Invisible disabilities

I think that we’re all at least somewhat understanding when we see someone–child or adult–using crutches…wearing braces…in a wheelchair…walking with a white cane or a therapy dog. We’re willing to put aside our judgments…willing to give them a little more time…willing to make adaptions.

But what about those who have invisible disabilities? What then? Far too often, our willingness to suspend judgment and offer help fly out the window.

am one of those people. I have been living with multiple sclerosis (MS) since 1976. I’ve been very blessed and am still mostly mobile. But there are times–especially if I am tired or the weather is hot–that my invisible disability requires me to take advantage of my handicap license plates to find a close parking spot. When people see me get out of my car–especially if I’m driving–I can often see them looking me over, making a judgment on whether I “deserve” that spot…or am I just another one of those individuals who abuse the system?

I have a grandson who also has some of those invisible disabilities. He requires medications to help him function effectively–but even with them, he sometimes gets over-exuberant and somewhat obnoxious. Yes, I know that simply being a teenager means that obnoxiousness is part of life, but sometimes my grandson simply cannot cope with the situation around him and has a meltdown. Again, I can see people looking at him and wondering why his parents don’t have better control over him…and I can see them thinking “My child would never get away with that!”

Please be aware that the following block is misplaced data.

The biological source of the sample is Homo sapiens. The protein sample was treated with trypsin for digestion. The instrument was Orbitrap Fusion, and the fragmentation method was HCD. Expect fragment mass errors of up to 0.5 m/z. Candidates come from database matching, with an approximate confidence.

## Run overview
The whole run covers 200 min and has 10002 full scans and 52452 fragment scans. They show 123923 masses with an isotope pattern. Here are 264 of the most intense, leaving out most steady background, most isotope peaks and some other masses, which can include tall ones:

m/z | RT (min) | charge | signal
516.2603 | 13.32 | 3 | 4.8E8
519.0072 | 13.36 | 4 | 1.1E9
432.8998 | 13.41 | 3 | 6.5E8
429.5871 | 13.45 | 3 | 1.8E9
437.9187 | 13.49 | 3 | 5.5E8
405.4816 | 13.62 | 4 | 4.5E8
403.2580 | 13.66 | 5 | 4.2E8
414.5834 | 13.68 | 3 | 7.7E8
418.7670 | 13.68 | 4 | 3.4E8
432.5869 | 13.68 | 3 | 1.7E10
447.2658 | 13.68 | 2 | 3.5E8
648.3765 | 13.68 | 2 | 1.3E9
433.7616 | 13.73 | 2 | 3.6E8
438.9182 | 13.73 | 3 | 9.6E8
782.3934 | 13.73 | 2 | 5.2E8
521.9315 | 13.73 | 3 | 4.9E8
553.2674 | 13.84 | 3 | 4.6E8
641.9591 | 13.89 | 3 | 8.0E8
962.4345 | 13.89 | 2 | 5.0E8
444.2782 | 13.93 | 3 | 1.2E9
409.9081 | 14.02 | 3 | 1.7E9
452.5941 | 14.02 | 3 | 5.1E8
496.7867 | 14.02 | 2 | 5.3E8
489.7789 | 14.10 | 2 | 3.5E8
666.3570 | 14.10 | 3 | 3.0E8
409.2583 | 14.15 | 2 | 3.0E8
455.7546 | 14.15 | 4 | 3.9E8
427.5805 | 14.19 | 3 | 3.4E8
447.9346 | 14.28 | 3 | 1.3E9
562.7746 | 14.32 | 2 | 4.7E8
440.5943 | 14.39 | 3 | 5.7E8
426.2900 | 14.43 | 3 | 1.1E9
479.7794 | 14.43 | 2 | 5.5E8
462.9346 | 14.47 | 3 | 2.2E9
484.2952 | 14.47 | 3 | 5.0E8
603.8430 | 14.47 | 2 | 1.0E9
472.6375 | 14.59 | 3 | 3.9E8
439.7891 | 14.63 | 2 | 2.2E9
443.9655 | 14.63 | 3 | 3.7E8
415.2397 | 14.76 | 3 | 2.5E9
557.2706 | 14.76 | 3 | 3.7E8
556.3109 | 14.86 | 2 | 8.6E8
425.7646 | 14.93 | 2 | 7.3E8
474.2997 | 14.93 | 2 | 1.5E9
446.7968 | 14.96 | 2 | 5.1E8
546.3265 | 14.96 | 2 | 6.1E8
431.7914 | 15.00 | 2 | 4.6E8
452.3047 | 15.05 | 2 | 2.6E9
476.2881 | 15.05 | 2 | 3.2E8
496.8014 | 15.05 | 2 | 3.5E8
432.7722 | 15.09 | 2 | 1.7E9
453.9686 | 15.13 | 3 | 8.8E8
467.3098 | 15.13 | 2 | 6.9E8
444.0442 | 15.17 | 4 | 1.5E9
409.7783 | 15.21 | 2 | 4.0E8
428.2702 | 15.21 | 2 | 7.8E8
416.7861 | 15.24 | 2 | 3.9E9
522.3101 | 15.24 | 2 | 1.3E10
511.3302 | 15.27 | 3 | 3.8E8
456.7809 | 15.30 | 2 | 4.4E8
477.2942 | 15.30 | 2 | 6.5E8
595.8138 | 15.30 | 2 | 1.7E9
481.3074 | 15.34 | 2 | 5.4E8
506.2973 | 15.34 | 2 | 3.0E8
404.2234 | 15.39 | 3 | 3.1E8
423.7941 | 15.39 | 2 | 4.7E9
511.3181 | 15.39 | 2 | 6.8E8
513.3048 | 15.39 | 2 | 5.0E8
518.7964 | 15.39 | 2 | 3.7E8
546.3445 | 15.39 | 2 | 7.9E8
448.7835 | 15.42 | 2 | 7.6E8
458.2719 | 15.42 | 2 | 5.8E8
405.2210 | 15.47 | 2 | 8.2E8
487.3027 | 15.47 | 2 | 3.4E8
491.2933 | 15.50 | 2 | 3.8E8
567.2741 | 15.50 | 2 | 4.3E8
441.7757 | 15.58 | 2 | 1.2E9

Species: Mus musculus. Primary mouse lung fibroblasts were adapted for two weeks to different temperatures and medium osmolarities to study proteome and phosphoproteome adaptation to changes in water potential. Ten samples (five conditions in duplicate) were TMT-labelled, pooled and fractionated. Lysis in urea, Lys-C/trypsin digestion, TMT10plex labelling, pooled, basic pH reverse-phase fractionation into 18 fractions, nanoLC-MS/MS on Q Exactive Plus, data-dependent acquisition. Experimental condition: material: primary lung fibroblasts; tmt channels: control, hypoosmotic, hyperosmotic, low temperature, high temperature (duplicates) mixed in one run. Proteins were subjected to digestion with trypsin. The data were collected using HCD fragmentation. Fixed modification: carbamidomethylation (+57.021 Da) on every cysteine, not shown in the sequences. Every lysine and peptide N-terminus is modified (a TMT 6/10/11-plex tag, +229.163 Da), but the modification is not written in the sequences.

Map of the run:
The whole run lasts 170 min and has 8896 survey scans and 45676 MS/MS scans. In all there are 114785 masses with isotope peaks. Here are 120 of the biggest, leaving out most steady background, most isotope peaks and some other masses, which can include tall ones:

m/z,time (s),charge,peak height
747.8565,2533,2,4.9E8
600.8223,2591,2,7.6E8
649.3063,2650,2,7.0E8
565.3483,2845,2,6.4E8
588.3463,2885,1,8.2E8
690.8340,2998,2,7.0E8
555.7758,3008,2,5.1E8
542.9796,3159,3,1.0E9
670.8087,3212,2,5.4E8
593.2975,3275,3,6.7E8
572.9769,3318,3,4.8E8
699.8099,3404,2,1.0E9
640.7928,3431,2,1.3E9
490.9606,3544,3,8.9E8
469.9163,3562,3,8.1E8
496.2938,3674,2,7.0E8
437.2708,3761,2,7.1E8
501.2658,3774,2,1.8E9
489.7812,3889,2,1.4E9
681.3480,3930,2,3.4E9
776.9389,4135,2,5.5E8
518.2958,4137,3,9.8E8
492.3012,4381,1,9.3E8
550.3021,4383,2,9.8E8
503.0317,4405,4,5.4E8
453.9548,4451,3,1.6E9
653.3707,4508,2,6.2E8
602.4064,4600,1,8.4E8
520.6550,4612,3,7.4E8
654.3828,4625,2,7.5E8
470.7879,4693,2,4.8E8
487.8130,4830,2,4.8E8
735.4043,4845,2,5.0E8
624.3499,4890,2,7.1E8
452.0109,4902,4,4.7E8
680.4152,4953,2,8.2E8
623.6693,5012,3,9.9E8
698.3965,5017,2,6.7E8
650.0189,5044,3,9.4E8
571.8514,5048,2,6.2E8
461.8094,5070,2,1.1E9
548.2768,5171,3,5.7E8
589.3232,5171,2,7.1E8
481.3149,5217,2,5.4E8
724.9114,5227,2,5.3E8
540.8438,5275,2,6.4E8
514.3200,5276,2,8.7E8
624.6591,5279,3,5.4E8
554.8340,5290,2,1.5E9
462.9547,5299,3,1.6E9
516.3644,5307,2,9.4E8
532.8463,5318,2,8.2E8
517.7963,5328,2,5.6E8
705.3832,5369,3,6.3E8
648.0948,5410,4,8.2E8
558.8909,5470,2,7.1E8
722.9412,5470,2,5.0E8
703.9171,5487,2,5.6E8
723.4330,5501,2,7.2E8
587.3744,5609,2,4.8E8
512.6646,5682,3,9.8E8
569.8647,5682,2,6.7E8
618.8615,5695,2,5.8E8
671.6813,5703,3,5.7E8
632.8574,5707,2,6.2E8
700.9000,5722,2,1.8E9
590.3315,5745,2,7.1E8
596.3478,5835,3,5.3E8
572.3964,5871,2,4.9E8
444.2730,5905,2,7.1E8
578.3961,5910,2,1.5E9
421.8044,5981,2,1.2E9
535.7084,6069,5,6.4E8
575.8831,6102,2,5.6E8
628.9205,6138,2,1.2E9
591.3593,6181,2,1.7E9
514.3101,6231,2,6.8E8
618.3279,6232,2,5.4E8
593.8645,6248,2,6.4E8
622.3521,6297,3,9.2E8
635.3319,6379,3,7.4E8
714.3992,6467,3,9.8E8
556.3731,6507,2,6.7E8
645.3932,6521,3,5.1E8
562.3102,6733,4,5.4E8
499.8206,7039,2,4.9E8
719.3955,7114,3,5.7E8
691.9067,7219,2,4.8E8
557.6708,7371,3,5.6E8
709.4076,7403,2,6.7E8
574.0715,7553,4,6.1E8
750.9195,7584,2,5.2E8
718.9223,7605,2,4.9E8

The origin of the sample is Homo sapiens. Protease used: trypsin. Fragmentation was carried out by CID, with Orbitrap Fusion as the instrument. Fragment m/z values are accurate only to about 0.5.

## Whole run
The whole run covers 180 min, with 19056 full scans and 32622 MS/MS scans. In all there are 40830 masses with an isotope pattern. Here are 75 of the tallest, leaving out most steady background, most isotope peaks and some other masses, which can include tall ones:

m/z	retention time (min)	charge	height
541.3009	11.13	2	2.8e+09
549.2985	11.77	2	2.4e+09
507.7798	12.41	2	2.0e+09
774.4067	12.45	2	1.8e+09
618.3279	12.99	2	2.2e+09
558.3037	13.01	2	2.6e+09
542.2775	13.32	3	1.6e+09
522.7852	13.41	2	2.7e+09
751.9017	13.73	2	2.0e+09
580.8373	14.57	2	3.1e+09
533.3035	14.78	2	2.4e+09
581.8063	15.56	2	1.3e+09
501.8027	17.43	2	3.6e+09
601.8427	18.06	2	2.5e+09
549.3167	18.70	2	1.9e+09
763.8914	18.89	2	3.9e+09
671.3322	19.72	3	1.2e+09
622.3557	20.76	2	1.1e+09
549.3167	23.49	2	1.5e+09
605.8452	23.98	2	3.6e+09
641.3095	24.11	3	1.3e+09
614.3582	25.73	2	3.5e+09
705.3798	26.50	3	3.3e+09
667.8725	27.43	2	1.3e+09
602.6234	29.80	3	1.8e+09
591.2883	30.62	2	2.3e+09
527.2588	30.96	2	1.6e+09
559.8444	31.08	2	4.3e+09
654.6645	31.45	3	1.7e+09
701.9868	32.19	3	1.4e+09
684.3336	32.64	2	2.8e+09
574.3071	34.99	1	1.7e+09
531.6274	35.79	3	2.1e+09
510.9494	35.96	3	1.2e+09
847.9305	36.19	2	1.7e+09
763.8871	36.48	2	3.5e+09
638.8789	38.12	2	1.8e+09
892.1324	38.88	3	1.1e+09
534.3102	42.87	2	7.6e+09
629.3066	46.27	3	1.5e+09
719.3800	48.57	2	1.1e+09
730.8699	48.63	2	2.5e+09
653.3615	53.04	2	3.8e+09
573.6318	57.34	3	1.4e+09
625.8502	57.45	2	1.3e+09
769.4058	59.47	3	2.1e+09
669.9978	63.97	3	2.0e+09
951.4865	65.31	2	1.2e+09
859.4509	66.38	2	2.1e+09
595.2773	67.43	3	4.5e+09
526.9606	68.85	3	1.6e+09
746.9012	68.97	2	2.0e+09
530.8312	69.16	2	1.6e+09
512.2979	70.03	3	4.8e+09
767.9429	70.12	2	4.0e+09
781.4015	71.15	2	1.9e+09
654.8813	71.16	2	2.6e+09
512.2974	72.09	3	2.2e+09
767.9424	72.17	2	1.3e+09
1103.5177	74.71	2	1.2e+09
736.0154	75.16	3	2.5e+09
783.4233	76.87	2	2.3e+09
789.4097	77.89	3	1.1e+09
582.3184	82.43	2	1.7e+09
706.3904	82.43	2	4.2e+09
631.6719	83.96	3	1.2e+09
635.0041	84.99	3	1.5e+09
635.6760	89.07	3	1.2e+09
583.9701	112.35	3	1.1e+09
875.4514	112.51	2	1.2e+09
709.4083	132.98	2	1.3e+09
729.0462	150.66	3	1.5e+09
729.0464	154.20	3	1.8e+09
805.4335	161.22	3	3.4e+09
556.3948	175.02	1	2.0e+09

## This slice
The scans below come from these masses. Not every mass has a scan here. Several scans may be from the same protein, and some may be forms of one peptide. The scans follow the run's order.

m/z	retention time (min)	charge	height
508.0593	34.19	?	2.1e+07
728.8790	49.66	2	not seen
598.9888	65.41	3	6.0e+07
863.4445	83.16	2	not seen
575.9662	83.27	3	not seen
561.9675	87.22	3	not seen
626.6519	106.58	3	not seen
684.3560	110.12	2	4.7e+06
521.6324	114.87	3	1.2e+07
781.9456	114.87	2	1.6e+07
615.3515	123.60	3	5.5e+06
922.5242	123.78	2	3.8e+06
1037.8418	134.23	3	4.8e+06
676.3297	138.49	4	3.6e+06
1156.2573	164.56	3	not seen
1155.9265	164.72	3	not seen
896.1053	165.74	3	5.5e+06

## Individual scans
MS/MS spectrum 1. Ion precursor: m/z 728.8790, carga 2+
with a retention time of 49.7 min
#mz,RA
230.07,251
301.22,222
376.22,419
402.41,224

In many ways we are fortunate, he and I. We are both able to live and function pretty normally with those things that help us.

However, there are many other families that deal with much more difficult invisible disabilities…and who have found that often dealing with them is made more difficult by our health system and by people who only see the outside and who make immediate judgments.

There’s an excellent article here about what it’s like to be the parent of a mentally ill child. And there’s also a wonderful video (below) about putting ourselves in someone else’s shoes.

What if we were willing to live without being judgmental every day? What would it change? It would change us…and it would certainly change the lives of those many, many people who live every day with invisible disabilities.

 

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One thought on “Invisible disabilities

  1. “When you are weak, you are strong.” What does this really mean? For those of us who have invisible disabilities, this is a haunting statement, yet it is one of the most liberating and powerful principles available to us. We want so desperately to look someone in the eye and say, “I’m doing great. How are you?” The reality is that when we are hurting, we are not doing great and we find it difficult, if not impossible, to look at someone in the eye and say, “I’m not doing well at all. Can you help me?” When we find someone who will listen to us and understand how we are struggling, it is a huge boost of strength.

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